"And the reason to do it--the reason to do those kind of forms, in my mind," Gehry explained, "was to replace decoration, to get passion and feeling into the building without resorting to 19th century models. I thought about movement, because certainly we live in an age of movement. My precedents for movement go back to Phidias and the Parthenon, who was able to convey a sense of movement with the shields of warriors pushing into the stone. When you see, at the British museum, you feel the pressure, and it’s an amazing thing he was able to do. And then the Shiva, the dancing figures... you look at the them and you look back and you’re sure they move, right? So that was my inspiration..."

"And there are some fish stories that go along with it," he said with a smile. "When the postmodern stuff happened, when my colleagues started going back to Greek temples, I got pissed off and I said, if you’re going to go back, why not go back 300 million years before man, to fish? And I started drawing fish, and it started to have a life of its own, and it became fish lamps and other things... I started looking at the fish drawings by Hiroshige, and I started... watching the carp and the koi fish in the ponds.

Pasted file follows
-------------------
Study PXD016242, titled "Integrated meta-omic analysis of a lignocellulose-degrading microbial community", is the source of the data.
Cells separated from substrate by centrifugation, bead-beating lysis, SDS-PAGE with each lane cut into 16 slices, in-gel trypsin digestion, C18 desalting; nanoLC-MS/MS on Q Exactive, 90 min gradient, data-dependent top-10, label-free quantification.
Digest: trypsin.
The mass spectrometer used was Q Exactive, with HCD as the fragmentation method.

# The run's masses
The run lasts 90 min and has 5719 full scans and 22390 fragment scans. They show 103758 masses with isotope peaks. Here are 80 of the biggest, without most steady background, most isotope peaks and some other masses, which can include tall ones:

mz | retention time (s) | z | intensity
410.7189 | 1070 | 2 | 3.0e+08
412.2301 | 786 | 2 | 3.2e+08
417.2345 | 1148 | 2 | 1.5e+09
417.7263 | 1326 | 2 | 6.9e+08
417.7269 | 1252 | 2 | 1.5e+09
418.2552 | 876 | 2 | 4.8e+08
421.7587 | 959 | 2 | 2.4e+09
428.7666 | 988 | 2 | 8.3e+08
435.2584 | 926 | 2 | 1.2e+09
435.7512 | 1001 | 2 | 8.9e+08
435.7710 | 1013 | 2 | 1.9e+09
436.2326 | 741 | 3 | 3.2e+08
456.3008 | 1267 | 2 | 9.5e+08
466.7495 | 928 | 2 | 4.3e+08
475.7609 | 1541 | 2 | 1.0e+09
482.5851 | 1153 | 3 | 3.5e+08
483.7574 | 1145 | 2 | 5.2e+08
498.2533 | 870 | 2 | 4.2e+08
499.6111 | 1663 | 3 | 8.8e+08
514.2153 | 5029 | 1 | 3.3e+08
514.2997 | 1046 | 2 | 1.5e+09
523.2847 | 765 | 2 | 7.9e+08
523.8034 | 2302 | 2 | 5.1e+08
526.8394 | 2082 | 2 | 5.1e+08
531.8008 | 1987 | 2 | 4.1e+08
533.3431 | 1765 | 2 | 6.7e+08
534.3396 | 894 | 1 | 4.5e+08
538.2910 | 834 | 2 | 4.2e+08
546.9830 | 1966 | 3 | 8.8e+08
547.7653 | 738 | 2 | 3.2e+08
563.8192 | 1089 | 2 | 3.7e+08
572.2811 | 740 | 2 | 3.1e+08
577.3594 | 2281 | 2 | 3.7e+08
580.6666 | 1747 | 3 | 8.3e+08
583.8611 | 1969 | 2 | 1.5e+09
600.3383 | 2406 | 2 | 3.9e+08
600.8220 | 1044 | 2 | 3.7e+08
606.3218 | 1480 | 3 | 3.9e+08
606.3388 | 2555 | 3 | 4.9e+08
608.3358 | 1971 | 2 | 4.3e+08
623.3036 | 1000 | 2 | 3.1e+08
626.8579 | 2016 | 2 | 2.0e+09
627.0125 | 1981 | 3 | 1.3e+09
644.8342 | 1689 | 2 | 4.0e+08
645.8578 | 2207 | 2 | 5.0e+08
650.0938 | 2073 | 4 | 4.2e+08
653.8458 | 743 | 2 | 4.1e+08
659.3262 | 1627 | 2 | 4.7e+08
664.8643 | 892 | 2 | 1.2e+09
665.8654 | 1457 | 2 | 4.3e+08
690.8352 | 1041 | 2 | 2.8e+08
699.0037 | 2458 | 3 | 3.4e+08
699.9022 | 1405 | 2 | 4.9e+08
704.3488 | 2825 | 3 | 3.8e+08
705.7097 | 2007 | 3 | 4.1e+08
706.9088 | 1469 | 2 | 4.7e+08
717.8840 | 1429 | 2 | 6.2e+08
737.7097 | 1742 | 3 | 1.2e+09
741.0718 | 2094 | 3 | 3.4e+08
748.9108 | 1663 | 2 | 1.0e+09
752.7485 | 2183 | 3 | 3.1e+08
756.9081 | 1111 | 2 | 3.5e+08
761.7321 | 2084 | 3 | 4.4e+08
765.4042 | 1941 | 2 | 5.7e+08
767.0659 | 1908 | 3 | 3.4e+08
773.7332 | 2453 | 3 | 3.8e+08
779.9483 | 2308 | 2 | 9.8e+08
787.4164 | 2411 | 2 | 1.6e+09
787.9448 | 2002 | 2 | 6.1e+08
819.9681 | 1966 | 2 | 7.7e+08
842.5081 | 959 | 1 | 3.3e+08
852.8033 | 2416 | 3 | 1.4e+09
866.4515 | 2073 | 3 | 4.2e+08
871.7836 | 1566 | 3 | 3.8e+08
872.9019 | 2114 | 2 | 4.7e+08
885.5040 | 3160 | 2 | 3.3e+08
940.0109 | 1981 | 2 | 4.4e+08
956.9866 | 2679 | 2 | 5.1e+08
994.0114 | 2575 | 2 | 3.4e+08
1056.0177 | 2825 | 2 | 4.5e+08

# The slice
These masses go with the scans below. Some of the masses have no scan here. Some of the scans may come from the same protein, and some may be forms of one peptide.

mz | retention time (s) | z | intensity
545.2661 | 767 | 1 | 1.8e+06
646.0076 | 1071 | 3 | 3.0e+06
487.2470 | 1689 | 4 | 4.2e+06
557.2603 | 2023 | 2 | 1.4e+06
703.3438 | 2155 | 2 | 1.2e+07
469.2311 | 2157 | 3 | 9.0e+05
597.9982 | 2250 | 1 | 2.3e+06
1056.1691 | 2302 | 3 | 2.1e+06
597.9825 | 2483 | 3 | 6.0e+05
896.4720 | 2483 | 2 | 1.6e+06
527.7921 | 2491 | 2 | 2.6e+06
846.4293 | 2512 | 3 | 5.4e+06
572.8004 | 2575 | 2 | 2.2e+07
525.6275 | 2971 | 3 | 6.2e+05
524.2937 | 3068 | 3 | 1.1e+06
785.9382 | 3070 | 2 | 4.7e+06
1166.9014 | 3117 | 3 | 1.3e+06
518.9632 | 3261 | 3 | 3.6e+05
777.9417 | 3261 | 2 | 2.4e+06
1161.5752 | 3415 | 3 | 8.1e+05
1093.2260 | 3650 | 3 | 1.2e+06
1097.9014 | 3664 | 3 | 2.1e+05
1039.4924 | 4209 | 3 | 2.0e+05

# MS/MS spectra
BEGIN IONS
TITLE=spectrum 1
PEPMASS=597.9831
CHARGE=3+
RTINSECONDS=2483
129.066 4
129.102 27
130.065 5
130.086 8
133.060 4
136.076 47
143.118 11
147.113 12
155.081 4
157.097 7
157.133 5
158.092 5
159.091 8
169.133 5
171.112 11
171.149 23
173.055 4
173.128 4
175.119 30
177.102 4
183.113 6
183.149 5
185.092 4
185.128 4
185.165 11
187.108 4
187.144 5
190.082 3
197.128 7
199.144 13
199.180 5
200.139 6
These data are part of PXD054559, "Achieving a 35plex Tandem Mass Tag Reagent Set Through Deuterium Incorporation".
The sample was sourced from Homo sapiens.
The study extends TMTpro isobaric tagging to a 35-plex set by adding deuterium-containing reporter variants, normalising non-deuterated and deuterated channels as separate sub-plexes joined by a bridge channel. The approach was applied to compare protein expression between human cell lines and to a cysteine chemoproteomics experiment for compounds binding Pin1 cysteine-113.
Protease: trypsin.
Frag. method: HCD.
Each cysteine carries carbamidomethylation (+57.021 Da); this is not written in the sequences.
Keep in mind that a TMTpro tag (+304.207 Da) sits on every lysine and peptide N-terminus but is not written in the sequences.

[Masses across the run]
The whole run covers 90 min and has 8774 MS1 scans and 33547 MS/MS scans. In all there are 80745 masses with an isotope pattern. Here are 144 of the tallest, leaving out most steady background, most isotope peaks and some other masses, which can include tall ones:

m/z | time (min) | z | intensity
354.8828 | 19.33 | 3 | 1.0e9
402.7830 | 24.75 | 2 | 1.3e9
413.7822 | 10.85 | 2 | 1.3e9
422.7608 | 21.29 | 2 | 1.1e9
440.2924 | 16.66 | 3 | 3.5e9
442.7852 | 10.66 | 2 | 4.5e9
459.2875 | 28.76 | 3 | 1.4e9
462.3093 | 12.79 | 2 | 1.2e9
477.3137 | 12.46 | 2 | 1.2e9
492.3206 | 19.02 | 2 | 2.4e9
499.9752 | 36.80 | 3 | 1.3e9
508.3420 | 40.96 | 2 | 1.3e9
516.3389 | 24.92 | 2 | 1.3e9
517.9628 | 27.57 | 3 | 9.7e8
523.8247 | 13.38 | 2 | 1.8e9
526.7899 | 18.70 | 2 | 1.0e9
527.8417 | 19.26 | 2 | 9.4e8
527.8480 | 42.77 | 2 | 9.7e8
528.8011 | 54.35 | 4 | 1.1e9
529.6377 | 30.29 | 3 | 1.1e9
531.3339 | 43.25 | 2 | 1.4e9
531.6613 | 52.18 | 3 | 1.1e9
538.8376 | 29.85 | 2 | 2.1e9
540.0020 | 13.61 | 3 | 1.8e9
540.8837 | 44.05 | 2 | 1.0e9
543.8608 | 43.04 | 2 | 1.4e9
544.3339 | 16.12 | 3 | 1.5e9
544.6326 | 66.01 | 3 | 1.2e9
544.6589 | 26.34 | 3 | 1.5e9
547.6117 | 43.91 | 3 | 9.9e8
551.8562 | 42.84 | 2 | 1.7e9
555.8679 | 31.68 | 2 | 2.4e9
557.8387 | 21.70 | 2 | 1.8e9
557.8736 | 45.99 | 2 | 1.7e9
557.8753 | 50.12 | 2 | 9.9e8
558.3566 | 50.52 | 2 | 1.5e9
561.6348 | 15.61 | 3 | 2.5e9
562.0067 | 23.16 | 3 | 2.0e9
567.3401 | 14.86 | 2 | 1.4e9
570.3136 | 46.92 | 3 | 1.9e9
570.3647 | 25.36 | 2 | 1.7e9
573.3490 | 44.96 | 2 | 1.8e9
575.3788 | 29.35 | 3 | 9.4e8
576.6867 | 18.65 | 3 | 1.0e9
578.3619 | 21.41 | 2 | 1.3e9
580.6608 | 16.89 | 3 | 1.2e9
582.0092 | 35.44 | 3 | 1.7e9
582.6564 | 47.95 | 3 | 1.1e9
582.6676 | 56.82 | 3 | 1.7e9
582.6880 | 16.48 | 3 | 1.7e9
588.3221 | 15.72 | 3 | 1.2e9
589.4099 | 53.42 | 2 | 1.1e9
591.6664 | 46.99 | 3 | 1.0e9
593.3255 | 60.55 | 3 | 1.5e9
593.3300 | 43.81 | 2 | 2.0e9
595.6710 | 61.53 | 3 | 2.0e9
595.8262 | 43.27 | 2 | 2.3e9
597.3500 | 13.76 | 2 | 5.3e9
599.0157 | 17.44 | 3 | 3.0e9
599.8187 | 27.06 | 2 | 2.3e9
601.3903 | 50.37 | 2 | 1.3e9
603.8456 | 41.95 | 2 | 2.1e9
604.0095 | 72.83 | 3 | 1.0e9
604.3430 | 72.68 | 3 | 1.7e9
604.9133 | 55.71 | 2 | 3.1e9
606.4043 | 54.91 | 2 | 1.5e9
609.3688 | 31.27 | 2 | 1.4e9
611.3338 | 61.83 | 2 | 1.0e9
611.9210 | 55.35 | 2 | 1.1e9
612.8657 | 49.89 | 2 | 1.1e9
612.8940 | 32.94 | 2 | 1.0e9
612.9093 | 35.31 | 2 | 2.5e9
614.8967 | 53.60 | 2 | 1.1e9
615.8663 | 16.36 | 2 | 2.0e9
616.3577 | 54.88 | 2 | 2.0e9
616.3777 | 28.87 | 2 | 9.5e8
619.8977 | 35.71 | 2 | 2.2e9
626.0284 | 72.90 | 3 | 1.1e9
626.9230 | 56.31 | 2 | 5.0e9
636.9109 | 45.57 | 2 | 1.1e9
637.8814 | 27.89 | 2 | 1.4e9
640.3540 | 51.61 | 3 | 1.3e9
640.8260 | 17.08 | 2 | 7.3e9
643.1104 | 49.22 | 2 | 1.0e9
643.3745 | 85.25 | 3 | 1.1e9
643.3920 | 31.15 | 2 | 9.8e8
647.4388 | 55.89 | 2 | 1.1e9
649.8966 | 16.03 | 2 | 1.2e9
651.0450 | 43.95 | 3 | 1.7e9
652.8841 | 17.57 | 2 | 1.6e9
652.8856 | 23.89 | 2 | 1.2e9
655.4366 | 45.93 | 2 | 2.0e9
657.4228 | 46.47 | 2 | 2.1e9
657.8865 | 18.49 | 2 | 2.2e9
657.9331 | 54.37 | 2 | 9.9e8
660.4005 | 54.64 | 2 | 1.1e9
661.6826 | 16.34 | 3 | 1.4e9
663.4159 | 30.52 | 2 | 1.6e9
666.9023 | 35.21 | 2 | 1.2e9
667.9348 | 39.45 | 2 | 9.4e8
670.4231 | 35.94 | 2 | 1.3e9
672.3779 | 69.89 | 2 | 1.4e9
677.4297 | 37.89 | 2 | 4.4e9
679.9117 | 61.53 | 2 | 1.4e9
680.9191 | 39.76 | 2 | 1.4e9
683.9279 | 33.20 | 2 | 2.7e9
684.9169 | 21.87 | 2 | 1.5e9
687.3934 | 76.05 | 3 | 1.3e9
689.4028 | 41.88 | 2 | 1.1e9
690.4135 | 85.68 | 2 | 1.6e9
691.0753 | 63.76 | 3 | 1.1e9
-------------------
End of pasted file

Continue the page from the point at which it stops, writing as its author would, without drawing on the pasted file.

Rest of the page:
"They’re very architectural, and I started to explore those shapes. And I made a terrible one--a 35-foot-long wooden fish, for a fashion company, at the Pitti Palace in Florence. And it was very, very kitsch, I mean really, superkitsch, but it had that sense of movement. I looked at it--and everybody got it. And I tried to cut off the tail, cut off the head, cut off the fins, started to abstract it, and see how far I could go before I lost it. And I did a room for the Walker Art Museum for a show, and I did a thing for Jay Chiat. From that, I learned to build with those kind of forms and capture that kind of feeling. So that was the evolution.

Designing on the computer